Roaming Celebration of Bikes and Beer Rolls Into Austin

New Belgium Tour de Fat on mission to convert cycling nonbelievers

Image courtesy of New Belgium
Image courtesy of New Belgium

If ever there was a question as to the supremely righteous and awesome nature of bicycle culture, one event, the New Belgium Tour de Fat, rolling into Austin this Saturday, is on a mission to convert any nonbelievers. Now in its seventh year, the tour is a beer-fueled celebration of everything bike, benefiting local cycling nonprofits – in Aus­tin's case, the Yellow Bike Project, the Austin Cycling Associ­a­tion, and the Austin Ridge Riders. This year marks the first time the tour has ventured into Austin's city limits, stopping in the past at Smithville's mountain-bike mecca, Rocky Hill Ranch.

The celebration kicks off with a massive bike parade at 11am, which starts and stops at Fiesta Gardens in East Austin, where Tour de Fat takes place from noon to 6pm. Amid all-day music and follies, in addition to snacks and beers – including the tour's namesake Fat Tire, among others – one preselected attendee will take the ultimate leap of faith by bicycle and trade in his or her car (to be sold in a charity auction) for a new Black Sheep commuter bike and BOB trailer. Attendees can also make a covenant with New Belgium's Team Wonderbike, a nationwide movement in which pedal-pushers pledge to bike to work at least two days per month. So far, 597,930 miles have been pledged, equaling an estimated reduction of 7,175,160 pounds of CO2 annually. Carbon reductions from Austin pledges will be tallied in real time on a giant board. Organizers are confident Austin can beat Tempe, Ariz.'s 40,000 pounds.

"I feel like we've hit our stride with the festival, and I feel like more people are seeing the bike as an accessible tool for activism and personal change," said Matt Kowal, the tour's creative director. It's about "living more ecstatically while reducing your environmental footprint, getting more out of life while leaving less behind."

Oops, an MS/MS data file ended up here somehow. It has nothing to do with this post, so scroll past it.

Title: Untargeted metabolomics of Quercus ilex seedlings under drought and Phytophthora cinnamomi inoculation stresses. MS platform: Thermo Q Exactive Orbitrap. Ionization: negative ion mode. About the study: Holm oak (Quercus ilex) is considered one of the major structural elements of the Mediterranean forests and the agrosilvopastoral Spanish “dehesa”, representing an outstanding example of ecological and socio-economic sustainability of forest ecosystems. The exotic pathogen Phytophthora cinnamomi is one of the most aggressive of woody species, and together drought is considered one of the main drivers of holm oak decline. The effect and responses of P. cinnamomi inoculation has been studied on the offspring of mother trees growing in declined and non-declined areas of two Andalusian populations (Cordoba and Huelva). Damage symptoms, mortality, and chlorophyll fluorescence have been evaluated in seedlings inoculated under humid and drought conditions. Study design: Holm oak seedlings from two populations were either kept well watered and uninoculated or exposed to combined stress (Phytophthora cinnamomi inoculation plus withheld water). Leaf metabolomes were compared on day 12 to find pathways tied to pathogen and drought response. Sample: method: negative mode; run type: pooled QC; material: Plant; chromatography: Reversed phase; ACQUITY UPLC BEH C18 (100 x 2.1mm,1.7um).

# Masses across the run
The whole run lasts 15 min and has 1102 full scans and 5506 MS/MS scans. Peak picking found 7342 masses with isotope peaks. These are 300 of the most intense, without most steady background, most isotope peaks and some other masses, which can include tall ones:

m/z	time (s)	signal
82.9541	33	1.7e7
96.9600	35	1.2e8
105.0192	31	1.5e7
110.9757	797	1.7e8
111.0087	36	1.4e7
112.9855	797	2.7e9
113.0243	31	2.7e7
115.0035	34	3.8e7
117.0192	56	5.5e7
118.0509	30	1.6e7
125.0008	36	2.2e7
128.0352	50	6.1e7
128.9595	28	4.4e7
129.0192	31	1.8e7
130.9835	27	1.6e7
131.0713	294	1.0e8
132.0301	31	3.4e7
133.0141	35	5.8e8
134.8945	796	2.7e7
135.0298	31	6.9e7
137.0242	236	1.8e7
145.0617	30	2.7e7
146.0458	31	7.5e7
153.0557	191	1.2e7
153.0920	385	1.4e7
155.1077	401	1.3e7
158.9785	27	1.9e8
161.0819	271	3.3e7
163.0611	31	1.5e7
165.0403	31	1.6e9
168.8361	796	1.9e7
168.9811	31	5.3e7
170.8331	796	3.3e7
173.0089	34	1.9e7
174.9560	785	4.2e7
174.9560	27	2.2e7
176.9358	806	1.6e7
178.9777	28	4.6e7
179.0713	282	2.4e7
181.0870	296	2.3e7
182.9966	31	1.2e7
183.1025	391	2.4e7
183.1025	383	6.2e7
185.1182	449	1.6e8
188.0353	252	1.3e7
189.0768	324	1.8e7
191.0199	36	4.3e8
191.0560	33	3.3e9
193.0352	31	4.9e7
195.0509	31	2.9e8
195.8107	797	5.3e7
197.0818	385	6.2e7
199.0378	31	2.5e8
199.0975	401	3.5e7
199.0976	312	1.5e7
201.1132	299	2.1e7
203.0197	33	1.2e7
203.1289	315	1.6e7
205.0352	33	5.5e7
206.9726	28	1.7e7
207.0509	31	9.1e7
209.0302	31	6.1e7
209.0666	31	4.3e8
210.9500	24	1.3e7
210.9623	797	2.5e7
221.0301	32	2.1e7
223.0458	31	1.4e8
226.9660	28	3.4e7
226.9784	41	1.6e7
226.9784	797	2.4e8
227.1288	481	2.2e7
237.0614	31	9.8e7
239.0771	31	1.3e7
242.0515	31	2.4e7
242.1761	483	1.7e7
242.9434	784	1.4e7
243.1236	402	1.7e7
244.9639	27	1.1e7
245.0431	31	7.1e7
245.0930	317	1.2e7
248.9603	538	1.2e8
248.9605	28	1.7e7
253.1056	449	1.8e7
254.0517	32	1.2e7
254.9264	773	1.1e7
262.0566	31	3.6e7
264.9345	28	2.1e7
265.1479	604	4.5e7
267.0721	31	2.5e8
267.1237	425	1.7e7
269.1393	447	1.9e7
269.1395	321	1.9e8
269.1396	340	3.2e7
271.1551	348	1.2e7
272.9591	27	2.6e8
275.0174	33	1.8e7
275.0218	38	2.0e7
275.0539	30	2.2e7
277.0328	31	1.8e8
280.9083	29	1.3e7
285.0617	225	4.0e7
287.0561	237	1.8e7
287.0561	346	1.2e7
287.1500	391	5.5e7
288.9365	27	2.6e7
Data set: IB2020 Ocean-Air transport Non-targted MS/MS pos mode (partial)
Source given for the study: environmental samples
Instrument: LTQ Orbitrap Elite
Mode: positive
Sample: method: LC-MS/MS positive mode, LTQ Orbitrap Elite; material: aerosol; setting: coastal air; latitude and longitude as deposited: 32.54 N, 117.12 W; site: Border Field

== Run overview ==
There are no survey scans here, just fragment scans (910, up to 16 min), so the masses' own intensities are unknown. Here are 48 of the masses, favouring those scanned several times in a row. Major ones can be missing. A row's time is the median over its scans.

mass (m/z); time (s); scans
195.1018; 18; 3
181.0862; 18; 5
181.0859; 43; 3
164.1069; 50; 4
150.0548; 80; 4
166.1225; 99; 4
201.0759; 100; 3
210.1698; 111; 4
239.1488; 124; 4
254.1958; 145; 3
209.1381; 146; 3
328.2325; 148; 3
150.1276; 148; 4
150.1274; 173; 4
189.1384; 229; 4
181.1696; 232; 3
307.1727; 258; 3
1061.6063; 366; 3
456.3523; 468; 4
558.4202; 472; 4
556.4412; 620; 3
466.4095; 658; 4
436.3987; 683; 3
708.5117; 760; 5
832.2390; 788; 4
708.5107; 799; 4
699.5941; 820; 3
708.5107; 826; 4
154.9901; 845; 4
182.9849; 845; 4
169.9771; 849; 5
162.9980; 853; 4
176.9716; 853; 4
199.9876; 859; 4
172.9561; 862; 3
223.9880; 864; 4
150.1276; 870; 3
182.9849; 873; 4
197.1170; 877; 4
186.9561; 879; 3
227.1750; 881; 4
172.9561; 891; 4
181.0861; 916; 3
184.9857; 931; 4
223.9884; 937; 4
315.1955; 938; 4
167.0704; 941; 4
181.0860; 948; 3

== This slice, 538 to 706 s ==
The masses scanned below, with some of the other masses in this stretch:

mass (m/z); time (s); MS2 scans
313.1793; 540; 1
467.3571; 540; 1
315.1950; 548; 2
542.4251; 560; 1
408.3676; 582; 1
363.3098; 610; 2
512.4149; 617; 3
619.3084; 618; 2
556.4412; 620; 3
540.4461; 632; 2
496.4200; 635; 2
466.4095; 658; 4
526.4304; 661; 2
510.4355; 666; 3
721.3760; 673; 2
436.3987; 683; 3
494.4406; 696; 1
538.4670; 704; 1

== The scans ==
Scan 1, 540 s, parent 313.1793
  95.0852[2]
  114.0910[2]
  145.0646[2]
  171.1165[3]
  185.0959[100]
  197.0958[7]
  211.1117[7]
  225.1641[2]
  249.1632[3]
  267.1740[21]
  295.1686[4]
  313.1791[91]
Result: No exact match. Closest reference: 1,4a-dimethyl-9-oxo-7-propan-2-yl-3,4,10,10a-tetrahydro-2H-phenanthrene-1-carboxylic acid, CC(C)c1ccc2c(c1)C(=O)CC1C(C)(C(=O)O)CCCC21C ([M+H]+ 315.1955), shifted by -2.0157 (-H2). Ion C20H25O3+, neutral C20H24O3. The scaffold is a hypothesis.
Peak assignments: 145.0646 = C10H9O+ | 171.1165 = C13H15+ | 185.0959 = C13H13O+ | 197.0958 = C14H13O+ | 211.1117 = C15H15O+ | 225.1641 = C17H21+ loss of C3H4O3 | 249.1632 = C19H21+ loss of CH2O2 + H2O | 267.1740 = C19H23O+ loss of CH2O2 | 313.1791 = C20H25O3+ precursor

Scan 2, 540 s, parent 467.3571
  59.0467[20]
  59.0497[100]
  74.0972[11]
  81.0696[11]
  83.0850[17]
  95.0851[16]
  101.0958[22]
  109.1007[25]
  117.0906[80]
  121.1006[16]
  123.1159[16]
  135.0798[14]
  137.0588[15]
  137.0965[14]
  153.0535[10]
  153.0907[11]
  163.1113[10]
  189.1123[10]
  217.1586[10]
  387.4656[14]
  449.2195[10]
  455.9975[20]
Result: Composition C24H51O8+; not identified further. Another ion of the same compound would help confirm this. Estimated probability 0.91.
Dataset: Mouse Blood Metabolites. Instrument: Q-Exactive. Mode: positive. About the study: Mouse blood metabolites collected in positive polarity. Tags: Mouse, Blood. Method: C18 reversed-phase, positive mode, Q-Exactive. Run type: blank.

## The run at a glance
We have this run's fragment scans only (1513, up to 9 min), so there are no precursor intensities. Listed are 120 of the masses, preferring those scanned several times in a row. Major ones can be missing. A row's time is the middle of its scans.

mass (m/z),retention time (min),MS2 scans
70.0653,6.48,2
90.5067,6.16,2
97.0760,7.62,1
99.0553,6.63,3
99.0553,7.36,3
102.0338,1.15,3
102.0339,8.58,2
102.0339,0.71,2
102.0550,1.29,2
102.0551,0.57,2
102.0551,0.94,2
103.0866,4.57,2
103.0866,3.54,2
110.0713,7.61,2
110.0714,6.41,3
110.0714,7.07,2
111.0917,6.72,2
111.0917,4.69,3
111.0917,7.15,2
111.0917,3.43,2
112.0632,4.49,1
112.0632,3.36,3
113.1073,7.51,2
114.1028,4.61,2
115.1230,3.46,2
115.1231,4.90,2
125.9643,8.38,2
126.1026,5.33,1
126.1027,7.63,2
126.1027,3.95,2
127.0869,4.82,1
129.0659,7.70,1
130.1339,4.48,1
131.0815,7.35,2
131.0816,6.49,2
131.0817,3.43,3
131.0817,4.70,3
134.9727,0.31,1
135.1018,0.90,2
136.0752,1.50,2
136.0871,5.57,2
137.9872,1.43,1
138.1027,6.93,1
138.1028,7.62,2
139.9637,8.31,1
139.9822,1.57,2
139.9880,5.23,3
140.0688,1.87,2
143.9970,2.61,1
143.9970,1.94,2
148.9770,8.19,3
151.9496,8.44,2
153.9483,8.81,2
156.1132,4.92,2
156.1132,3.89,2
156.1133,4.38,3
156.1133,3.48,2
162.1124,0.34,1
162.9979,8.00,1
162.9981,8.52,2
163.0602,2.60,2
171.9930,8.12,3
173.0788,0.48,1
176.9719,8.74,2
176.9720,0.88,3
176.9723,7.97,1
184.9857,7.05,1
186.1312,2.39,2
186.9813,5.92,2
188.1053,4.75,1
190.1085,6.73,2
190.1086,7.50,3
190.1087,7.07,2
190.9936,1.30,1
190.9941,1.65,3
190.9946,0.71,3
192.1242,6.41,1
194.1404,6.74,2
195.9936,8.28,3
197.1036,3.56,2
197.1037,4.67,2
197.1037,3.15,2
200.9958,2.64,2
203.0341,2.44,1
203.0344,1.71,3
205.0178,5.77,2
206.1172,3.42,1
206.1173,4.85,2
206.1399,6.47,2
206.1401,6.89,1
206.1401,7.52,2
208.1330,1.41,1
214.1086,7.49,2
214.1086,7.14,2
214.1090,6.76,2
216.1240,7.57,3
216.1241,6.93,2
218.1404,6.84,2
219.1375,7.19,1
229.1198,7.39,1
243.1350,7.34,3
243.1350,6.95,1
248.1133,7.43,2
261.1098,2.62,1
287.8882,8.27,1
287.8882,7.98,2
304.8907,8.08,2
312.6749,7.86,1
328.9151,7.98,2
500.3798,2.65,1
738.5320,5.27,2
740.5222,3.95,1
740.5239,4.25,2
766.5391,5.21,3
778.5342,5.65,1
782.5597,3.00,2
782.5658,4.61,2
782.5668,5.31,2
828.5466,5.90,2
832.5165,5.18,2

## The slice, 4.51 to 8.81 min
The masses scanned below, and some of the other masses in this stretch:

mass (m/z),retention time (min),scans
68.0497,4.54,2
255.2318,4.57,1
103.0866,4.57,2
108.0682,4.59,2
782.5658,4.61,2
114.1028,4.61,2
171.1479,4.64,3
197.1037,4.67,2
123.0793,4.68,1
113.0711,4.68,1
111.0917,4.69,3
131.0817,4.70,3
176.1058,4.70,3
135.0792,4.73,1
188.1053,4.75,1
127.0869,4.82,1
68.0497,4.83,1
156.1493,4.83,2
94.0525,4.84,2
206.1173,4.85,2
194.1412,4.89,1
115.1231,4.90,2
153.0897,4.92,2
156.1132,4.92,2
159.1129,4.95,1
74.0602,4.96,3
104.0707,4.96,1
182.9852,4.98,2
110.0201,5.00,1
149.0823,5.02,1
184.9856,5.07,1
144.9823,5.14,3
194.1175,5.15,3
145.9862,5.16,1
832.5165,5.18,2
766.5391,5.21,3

Channeling psychologist Carl Jung's theory that human play is a fermenter for innovation, Kowal believes the Tour de Fat is the perfect venue to get folks from all walks of life together and invigorated about bike transportation and sustainability. The tour itself is a testament to sustainability. In the last few years, it has become a glimmering green gem in the wasteful world of outdoor festivals, typically diverting 90% of its waste from landfills through careful composting and recycling efforts, showcasing an all-day lineup of performances on two off-the-grid solar-powered stages (supplanting the abhorrent diesel generators that typically power such events), and traversing the country using trucks that burn 100% biodiesel, often sourced from recycled grease. This year's Tour de fat in Fort Collins, Colo., New Belgium's hometown, hosted about 9,000 attendees, left behind 607 pounds of compost, 111 pounds of recycling, and only 26 pounds of trash, a 97% waste diversion rate, according to tour co-coordinator Chris Winn (aka the Rev. C. Ballyhoo).

Neal Turley, whose Austin-based firm, Sustainable Waves, has been supplying solar-powered stages to the tour for three years, jokes that New Belgium can pull off a nearly zero-waste, zero-energy event and do it better than anyone else, while offering a strong message of awareness, all without sounding educational or preachy – even though they do have a gospel band on tour with them. "At the end of the day, it gets people on bikes," Turley said.

Attendees are encouraged to arrive by bicycle and in costume. Performers include the Reals, Asylum Street Spankers, MarchFourth Marching Band, and the Handsome Little Devils. For more info, see www.followyourfolly.com and www.newbelgium.com.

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